Watching Stephen Curry free fall Monday night, landing on his head on a hardwood floor, was ...
“Terrifying,” Dell Curry said, finishing my thought.
Dell was on the phone from Northern California, where his son, this season’s NBA Most Valuable Player, was scheduled to play Wednesday night in Game 5 of the Golden State Warriors-Houston Rockets playoff series.
I had set up an interview to discuss Dell’s new job with the Charlotte Hornets that will include working with both the business and basketball operations. Quickly our conversation shifted to Stephen’s 6-foot fall while trying to block a layup by Rockets forward Trevor Ariza.
I’ve known Dell, 50, for more than half of his life. I’ve watched his children grow up. This wasn’t so much a reporter-athlete conversation as two parents discussing their worst fears.
“What was so hard was the amount of time it took to get him up,” Dell recalled.
Attempting to block a transition layup, Stephen toppled over Ariza’s shoulder, falling headfirst toward the basketball court. He managed to reach out his left arm, trying to break his fall, but the back of his head took most of the force.
Stephen lay along the baseline motionless. His parents, Dell and Sonya, and his wife, Ayesha, were in the stands in Houston at the Toyota Center, feeling helpless.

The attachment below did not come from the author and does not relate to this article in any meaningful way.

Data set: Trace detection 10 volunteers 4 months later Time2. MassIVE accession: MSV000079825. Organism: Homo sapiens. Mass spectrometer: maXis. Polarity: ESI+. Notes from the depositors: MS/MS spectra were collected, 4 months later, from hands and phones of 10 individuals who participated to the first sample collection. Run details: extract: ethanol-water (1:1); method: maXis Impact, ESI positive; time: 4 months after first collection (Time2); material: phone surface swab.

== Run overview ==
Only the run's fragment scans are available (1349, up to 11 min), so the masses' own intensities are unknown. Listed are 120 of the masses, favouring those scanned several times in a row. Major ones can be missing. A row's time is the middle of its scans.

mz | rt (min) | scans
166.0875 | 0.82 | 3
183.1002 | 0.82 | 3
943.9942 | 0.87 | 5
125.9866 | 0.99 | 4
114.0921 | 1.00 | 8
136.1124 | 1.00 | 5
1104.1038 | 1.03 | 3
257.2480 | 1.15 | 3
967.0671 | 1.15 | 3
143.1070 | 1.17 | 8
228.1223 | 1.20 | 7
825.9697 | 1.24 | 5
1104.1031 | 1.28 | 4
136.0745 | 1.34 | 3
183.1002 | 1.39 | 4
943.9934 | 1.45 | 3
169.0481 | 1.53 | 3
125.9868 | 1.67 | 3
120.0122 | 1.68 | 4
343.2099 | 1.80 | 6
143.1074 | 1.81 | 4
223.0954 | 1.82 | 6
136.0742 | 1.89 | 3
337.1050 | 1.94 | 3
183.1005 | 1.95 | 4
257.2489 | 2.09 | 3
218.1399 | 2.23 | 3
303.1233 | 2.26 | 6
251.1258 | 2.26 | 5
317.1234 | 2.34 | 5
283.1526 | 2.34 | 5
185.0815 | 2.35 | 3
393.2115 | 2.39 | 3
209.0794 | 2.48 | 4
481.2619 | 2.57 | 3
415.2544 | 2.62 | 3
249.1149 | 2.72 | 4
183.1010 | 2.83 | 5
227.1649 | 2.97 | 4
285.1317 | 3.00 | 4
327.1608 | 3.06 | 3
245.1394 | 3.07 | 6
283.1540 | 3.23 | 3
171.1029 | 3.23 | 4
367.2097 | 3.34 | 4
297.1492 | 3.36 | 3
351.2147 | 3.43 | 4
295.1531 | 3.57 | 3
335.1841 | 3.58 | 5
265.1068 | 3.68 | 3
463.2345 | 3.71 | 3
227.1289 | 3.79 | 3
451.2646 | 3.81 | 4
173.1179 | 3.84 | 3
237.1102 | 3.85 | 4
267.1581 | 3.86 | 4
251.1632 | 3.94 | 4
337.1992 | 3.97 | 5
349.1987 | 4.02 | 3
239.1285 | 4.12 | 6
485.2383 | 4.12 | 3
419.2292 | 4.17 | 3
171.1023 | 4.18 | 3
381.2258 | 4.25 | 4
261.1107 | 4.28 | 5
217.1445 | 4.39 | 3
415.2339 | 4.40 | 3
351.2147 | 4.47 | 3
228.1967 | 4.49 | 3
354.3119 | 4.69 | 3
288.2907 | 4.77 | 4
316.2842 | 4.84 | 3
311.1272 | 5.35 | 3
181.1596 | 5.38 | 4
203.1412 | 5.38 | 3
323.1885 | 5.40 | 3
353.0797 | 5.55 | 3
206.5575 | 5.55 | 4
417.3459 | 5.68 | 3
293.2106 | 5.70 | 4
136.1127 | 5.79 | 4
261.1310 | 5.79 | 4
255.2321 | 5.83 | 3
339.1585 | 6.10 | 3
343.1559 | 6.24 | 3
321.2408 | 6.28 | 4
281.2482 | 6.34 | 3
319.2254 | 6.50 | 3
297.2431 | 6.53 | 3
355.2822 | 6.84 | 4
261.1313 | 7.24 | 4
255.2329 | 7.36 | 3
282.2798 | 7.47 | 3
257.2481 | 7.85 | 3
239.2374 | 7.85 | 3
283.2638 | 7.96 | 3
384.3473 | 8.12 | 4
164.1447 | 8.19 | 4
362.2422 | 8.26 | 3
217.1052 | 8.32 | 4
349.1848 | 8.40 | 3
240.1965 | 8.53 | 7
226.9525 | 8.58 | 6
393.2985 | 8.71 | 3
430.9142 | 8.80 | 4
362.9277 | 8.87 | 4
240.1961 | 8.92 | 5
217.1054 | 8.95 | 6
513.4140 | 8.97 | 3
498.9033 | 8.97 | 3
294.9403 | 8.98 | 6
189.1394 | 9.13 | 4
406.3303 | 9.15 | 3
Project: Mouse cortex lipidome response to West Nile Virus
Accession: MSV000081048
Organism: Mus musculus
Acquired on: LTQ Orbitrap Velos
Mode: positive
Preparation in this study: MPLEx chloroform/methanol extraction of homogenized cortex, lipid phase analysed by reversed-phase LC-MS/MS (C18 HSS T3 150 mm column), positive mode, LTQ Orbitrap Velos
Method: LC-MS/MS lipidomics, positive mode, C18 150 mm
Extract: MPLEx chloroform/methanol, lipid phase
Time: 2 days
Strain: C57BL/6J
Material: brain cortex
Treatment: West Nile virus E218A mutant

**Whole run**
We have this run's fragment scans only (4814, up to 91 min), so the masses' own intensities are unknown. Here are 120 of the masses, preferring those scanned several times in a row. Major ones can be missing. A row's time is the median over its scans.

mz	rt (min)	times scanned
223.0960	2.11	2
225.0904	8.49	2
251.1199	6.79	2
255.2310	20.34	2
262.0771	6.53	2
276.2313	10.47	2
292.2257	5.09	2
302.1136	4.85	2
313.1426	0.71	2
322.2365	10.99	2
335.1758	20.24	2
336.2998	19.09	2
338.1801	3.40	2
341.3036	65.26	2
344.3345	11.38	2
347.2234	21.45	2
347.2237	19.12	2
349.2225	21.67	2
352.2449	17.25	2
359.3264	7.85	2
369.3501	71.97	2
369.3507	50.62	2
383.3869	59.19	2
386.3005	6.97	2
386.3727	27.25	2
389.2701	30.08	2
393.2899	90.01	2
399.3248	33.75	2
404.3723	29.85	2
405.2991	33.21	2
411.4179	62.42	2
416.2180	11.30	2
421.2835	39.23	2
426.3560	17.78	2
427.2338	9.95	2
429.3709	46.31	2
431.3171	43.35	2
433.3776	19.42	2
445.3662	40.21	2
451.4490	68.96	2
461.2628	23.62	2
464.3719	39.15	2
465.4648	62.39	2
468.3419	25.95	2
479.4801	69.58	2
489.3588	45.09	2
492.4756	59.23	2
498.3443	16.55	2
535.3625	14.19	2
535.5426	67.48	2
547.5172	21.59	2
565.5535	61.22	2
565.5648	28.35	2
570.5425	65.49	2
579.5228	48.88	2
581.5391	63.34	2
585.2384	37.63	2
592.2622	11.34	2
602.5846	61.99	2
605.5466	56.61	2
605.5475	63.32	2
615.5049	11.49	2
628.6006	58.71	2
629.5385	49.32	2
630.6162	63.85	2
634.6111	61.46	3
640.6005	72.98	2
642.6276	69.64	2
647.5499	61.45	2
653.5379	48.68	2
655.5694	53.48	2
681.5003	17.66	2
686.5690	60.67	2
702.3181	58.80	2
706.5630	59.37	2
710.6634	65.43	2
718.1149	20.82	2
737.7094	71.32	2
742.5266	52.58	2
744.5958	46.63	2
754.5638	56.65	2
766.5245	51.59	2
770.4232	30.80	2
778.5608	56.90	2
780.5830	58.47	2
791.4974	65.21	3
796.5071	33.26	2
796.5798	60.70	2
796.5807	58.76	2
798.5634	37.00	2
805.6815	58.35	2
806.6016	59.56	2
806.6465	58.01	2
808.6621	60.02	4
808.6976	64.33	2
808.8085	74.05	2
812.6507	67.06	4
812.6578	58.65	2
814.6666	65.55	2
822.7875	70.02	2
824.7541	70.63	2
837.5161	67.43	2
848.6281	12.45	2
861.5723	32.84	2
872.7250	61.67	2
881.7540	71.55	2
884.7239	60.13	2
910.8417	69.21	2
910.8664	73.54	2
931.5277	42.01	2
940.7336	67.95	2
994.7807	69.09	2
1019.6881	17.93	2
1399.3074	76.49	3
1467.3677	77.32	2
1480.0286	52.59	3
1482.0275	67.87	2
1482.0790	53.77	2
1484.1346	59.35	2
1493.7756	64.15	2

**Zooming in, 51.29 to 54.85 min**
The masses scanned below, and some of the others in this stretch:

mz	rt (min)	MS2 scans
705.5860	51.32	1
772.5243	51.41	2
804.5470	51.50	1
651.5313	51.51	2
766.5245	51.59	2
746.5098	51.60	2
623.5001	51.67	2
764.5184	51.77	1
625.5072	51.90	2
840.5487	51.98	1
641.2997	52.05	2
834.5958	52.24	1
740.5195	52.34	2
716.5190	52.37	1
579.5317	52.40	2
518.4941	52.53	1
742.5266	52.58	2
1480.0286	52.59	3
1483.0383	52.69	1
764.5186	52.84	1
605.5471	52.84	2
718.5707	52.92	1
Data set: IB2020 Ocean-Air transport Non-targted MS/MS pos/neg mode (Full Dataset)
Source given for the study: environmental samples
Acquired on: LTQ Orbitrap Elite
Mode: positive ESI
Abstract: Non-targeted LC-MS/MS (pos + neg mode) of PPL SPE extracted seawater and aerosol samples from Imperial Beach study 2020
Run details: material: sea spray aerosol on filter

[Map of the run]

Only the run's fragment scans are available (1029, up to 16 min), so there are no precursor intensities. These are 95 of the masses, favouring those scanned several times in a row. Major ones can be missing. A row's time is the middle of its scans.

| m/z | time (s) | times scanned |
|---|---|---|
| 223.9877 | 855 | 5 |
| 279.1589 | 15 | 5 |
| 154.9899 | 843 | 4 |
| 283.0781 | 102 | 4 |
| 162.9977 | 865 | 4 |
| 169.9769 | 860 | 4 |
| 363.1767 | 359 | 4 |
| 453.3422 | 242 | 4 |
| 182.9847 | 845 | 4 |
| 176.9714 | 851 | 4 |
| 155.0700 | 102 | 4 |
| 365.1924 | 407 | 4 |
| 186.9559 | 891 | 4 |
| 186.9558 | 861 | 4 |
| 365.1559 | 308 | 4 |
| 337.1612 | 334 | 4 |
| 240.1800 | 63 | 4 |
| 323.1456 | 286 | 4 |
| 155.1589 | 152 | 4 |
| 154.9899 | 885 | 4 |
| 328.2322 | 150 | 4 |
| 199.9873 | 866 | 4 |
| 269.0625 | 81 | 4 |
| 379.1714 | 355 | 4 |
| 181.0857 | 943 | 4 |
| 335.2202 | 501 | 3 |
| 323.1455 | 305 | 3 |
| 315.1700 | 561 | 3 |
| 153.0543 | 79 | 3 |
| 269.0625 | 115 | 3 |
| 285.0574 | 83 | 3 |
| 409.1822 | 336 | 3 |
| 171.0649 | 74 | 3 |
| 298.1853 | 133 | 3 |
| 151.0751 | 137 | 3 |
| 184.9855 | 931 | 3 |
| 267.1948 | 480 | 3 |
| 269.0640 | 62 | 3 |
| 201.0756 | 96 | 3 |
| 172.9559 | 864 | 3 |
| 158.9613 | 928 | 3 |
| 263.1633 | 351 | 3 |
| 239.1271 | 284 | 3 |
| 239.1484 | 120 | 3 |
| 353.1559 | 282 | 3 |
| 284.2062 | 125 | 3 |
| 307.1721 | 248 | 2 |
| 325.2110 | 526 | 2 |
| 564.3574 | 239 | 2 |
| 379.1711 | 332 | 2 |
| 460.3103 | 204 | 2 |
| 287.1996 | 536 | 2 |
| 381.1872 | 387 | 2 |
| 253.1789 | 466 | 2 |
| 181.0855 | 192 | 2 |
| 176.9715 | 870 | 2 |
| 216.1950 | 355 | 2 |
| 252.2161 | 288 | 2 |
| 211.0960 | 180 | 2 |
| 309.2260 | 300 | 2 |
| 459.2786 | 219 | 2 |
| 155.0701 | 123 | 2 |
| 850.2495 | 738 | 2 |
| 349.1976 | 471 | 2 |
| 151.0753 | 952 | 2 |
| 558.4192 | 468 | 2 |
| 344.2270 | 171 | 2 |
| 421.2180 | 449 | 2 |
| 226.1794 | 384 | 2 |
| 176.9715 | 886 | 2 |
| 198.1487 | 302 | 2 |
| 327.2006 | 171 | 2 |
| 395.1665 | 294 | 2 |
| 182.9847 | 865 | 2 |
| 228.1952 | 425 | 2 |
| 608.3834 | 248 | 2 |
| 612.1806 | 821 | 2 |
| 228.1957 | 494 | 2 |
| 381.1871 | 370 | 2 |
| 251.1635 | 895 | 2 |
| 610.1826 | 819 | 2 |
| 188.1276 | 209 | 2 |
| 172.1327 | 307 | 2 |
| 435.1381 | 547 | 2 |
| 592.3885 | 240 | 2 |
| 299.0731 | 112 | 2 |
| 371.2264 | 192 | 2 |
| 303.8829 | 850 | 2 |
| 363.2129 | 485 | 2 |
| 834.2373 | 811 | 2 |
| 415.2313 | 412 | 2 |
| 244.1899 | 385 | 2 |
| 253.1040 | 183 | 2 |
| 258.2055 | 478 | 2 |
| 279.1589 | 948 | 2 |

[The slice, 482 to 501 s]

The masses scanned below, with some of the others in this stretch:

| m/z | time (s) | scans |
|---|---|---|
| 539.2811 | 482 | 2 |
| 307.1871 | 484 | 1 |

You don’t have to have a son in the NBA to relate. I loved watching my son play high school football, but every time someone knocked him to the ground, I felt a little breathless until he stood back up.
Stephen was on the floor a long time and with good reason – you’re very cautious about moving someone with a possible concussion or neck injury. Eventually he returned to his feet and was escorted off the court to get an X-ray and thorough examination.
Dell went to the Warriors’ locker room, finding his son just as he emerged from the X-ray room. Stephen was interacting with doctors and team personnel normally, which was a huge relief.
“I knew right away he was OK,” Dell said. “He had an ice bag on his head, but he was walking and talking like he was fine.”
If you’ve played basketball at any significant level, you know the feeling of having your legs taken out from under you. The same thing happened to Dell, a 16-season NBA veteran. He broke a navicular bone in his wrist attempting to break his fall.
If you’re a Charlottean, you know Stephen Curry’s story: Skinny kid from Davidson becomes a lottery pick, an All-Star and eventually the MVP. You don’t accomplish all that at 6-foot-3 and 185 pounds without exceptional mental and physical toughness.
“I told myself, ‘He’s going to go back in this game,’” Dell said.
Dell cautioned doctors Stephen would be adamant that he could return to the game. They assured him they knew how competitive Stephen is and they wouldn’t let him return unless certain he wouldn’t endanger himself.
The NBA has a strict protocol to guard against players playing with a concussion. Stephen did wind sprints up and down Toyota Center hallways to convince the doctors he had no such symptoms. He made his case and was cleared to play.
While the initial concern was a head injury, Stephen complained of some pain in his right elbow. By the time he returned home to the Bay Area on Tuesday night, he was gently tossing Riley, his 2-year-old daughter, in the air to entertain her.
“Guess the elbow’s OK,” Dell told his son, and they shared a relieved laugh.
Bonnell: 704-358-5129; @rick_bonnell